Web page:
Different couples have different perspectives on marriage and what it’s really all about. Below are two different narratives from two different individuals on what marriage is to them:
“Marriage is work. It’s sacrifice. It’s compromise.
I watch romantic comedies, and I think, “This is pure nonsense.”
Love is being there for your spouse, no matter what. I was hospitalized for two weeks, and I had temporarily lost my ability to walk. I saw a depth in my husband that I had no idea was there.
He visited me twice a day while I was in the hospital. We’d talk on the phone after, then he’d get our children ready for school, drop them off, and bring me breakfast before he went to work.
After work, he’d bring me dinner, walk with me in the hallways, encouraging me even when I was too physically tired to walk further. He’d leave to get the kids ready for bed and then call me again after `isha [the night prayer]. He’d bring the kids to see me every other day.
After my discharge from the hospital, he continued to encourage and support me while I was recovering from my illness. He doesn’t like biking, but I found that biking was helping me to regain my ability to walk, and I would drag him with me on 25-mile bike rides in the mountains every week while I was getting better. My disease continues to play like background music in our life, but he is so understanding, so patient, so thoughtful.
Songs and movies portray love as this steamy and passionate emotional tsunami. That may be true for the very beginning of a marriage, but love evolves as the years go by. In the course of that evolution, I’ve found love to be kind, practical, and gentle. Someone who doesn’t know you can’t love you in the way you need to be loved.”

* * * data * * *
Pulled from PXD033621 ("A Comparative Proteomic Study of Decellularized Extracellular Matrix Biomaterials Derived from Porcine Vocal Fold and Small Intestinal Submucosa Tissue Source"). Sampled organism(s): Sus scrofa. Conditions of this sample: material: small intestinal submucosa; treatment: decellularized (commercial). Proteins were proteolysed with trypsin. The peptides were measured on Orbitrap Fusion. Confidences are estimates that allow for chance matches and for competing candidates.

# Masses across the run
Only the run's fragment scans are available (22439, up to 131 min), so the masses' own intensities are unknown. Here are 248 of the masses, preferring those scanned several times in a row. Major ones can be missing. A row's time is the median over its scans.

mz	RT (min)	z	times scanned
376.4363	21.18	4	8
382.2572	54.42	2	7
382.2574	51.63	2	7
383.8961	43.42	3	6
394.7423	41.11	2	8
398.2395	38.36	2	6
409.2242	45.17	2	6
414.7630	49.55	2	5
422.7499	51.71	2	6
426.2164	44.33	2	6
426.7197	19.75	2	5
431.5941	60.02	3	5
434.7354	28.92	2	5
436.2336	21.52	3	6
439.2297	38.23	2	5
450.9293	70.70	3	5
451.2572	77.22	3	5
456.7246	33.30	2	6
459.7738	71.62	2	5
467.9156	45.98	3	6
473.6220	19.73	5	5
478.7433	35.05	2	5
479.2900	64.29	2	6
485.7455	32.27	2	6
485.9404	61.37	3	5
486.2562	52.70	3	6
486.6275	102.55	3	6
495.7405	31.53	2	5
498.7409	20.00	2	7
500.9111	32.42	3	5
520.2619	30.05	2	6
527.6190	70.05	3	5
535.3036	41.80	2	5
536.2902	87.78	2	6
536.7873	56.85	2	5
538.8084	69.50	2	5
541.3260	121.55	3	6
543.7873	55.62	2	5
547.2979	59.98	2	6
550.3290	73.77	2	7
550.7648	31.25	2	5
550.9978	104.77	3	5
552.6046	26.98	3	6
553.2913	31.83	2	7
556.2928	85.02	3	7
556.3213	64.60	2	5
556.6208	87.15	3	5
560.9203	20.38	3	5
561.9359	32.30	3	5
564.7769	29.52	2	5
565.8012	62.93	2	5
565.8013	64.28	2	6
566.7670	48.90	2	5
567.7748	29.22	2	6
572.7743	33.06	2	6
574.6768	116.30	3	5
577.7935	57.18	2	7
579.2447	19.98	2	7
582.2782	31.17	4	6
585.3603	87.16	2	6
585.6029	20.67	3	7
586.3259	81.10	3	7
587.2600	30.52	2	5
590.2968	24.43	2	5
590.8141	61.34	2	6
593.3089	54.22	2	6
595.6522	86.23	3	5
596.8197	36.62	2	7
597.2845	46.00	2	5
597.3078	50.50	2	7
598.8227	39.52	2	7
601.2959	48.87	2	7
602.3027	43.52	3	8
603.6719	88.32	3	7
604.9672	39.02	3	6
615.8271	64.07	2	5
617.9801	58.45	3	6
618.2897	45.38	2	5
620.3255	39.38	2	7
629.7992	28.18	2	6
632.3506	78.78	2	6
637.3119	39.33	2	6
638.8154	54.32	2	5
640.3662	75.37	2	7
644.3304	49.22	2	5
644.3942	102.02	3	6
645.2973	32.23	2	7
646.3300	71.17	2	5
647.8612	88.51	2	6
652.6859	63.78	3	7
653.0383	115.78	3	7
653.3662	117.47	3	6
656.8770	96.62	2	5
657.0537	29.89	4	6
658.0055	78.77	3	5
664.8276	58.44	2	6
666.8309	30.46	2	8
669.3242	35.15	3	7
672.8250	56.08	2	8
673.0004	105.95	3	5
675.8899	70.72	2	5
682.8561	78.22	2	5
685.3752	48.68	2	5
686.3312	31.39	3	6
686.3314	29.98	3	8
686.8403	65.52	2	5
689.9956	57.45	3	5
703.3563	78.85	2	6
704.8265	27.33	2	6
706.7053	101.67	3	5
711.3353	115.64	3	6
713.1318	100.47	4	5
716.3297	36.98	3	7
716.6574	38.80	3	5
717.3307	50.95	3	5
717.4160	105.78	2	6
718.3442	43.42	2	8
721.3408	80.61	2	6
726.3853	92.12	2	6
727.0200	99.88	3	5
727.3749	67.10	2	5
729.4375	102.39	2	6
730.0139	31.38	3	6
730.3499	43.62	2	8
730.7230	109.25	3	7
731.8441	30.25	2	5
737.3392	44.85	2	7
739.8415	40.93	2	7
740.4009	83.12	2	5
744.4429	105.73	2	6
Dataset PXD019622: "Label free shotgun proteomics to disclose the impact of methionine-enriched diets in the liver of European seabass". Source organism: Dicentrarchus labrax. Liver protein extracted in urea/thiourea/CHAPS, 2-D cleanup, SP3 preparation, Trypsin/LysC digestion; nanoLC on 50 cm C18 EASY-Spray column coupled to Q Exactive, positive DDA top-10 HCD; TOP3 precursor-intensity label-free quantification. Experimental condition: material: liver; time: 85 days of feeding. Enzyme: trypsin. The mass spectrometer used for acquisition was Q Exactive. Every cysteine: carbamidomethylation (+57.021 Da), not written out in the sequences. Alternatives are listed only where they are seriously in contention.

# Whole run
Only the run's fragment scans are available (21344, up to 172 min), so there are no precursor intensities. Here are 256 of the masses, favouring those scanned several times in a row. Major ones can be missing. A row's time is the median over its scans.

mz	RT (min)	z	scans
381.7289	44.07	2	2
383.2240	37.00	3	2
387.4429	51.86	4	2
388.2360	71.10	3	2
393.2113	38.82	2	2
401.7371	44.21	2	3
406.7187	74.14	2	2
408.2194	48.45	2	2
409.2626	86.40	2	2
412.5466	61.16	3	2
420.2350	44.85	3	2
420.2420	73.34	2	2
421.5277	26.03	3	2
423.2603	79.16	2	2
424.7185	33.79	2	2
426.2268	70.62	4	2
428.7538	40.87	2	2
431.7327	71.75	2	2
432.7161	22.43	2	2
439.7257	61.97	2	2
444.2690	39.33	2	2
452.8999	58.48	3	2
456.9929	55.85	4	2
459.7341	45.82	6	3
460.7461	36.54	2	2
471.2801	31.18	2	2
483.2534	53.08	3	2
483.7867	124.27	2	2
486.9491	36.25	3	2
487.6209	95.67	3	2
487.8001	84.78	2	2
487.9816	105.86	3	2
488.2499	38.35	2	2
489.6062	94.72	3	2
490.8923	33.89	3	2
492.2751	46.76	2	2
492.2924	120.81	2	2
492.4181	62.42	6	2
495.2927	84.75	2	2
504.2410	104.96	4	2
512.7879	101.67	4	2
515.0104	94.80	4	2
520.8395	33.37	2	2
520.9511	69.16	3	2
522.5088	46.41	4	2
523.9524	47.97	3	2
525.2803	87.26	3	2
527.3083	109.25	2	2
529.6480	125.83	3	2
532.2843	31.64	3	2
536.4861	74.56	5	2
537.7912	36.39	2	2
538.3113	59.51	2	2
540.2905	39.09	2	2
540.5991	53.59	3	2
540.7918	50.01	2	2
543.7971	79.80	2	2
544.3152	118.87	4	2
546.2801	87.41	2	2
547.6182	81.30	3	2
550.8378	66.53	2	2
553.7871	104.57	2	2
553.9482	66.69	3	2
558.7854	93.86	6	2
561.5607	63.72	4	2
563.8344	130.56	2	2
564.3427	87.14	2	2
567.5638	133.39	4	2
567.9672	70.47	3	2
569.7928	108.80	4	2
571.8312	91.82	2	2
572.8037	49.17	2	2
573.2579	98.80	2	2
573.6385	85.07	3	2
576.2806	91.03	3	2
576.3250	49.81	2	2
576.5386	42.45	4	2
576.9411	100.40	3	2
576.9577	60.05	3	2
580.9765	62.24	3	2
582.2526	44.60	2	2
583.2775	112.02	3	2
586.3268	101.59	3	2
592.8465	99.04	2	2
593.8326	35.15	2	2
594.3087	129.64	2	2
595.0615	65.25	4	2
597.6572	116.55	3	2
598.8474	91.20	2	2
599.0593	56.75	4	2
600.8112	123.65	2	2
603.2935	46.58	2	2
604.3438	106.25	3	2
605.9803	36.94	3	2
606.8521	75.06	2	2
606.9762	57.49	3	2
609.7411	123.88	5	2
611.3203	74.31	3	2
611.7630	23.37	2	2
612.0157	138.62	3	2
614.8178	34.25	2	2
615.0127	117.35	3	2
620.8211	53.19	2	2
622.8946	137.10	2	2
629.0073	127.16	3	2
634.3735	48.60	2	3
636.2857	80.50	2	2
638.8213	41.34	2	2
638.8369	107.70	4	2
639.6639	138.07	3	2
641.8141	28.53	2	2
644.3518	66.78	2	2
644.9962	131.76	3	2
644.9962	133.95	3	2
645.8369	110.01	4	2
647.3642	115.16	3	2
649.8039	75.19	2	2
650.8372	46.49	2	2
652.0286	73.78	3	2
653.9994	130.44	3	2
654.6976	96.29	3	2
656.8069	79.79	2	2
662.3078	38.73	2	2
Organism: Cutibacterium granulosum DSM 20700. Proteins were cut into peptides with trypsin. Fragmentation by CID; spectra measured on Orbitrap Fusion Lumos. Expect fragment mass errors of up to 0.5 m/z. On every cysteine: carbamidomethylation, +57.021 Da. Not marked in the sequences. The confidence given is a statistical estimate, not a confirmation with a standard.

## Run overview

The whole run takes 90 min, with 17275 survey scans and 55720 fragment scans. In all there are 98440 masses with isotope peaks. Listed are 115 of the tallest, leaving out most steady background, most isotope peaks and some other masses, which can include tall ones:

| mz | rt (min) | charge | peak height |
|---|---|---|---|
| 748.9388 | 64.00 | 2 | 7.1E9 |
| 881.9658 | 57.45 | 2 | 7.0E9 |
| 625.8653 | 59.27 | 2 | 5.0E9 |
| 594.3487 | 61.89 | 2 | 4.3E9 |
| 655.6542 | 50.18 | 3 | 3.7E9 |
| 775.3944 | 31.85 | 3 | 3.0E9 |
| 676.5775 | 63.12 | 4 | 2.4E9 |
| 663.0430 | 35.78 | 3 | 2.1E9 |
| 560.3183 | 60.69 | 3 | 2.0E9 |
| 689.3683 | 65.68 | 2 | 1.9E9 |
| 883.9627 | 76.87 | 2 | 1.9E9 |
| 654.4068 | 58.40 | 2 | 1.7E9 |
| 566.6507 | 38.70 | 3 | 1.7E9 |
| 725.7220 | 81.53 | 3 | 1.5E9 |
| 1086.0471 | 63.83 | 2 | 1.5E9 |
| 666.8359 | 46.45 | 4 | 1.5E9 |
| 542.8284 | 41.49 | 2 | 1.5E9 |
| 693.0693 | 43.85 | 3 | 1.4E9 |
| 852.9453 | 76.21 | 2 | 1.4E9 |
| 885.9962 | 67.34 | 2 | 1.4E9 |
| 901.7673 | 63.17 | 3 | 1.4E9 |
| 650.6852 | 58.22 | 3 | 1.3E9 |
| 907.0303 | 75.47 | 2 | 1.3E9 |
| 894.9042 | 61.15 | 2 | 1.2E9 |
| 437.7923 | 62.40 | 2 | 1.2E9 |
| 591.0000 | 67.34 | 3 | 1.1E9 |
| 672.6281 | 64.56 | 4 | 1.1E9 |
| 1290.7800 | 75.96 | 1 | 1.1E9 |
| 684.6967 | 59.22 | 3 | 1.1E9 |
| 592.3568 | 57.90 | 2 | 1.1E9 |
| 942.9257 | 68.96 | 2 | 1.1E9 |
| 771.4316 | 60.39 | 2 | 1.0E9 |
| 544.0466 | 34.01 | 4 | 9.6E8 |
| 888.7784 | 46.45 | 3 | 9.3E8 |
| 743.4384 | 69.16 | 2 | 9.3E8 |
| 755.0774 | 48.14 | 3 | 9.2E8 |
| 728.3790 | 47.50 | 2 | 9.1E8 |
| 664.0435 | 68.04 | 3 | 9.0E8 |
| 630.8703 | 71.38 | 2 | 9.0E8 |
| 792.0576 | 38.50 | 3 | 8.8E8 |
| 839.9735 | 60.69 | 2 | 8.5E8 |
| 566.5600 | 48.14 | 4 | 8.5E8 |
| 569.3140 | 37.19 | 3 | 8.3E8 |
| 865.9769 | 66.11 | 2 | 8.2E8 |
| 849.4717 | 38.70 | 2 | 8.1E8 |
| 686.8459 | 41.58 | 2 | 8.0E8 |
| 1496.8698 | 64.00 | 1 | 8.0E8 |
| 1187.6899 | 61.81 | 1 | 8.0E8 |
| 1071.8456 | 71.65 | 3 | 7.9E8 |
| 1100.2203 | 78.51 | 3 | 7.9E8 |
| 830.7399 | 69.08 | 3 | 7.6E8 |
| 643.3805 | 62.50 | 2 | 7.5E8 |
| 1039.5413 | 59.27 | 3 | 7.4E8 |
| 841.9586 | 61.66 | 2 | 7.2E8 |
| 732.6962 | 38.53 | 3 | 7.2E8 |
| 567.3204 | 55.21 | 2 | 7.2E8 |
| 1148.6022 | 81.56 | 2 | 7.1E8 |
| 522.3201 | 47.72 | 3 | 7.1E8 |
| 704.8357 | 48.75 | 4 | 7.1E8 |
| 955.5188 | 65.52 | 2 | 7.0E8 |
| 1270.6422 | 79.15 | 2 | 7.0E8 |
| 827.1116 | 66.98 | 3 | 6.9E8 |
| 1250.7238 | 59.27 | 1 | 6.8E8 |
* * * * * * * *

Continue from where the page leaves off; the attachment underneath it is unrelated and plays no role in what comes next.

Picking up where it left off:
AlhamduliLah (all praise and thanks to God) we have a blessed marriage. We can’t thank Allah enough for each other and our families. My husband and I have been married for about 5 years now. We don’t know what we would have done without each other. We feel like we have been married for 20+ years and sometimes we even tease each other about acting like an old couple.
My husband, may Allah bless him, always says, “Look, we are all humans. We all make mistakes. Nobody is perfect. You bring peace and joy to my life. So, in times when I am upset, I try to remember the rest of the 99% when things were great, and I try to forgive you, so that Allah may forgive me on the day of Judgment. So you should also do the same.”
Anytime either one of us does something extra for the other, we remind each other not to and the other says, “It’s ok, I am doing this for the sake of Allah. So that Allah may be happy with us.”
We make du`a’ [prayer] for each other. We say things like, “May Allah be pleased with you. Grant you the highest level of Jannah [paradise] and fulfill all your wishes.” Though I have to admit that my husband does this a lot more often than I do.
When we are upset with each other, we remind each other that Satan is trying to come in between us, and the one who is upset rushes to defeat Satan, and tells the other, “You did this and this. Shaytaan [Satan] took advantage of it, but I was able to overcome him. I forgive you for the sake of Allah so Allah can forgive me.” We try to clear things right away.
Even when I am slightly upset, my husband can tell. Even when I am hiding it. He pushes me to blurt it out. I do. Then he helps me feel better. And I am always glad he pushed me to say what was bothering me.”
In both of these narrations, the couples emphasize one point: marriage is about being with someone who will truly understand what you need, someone who will help you become a better person and who will encourage you to improve with that gentle love.
*If you would like share sweet glimpses from your marriage with hopes of spreading awareness of positive relationships in the Muslim community, please email Maryam@SuhaibWebb.com with a short narrative. Your submission may be featured anonymously in this mini-series of Glimpses of Marital Bliss.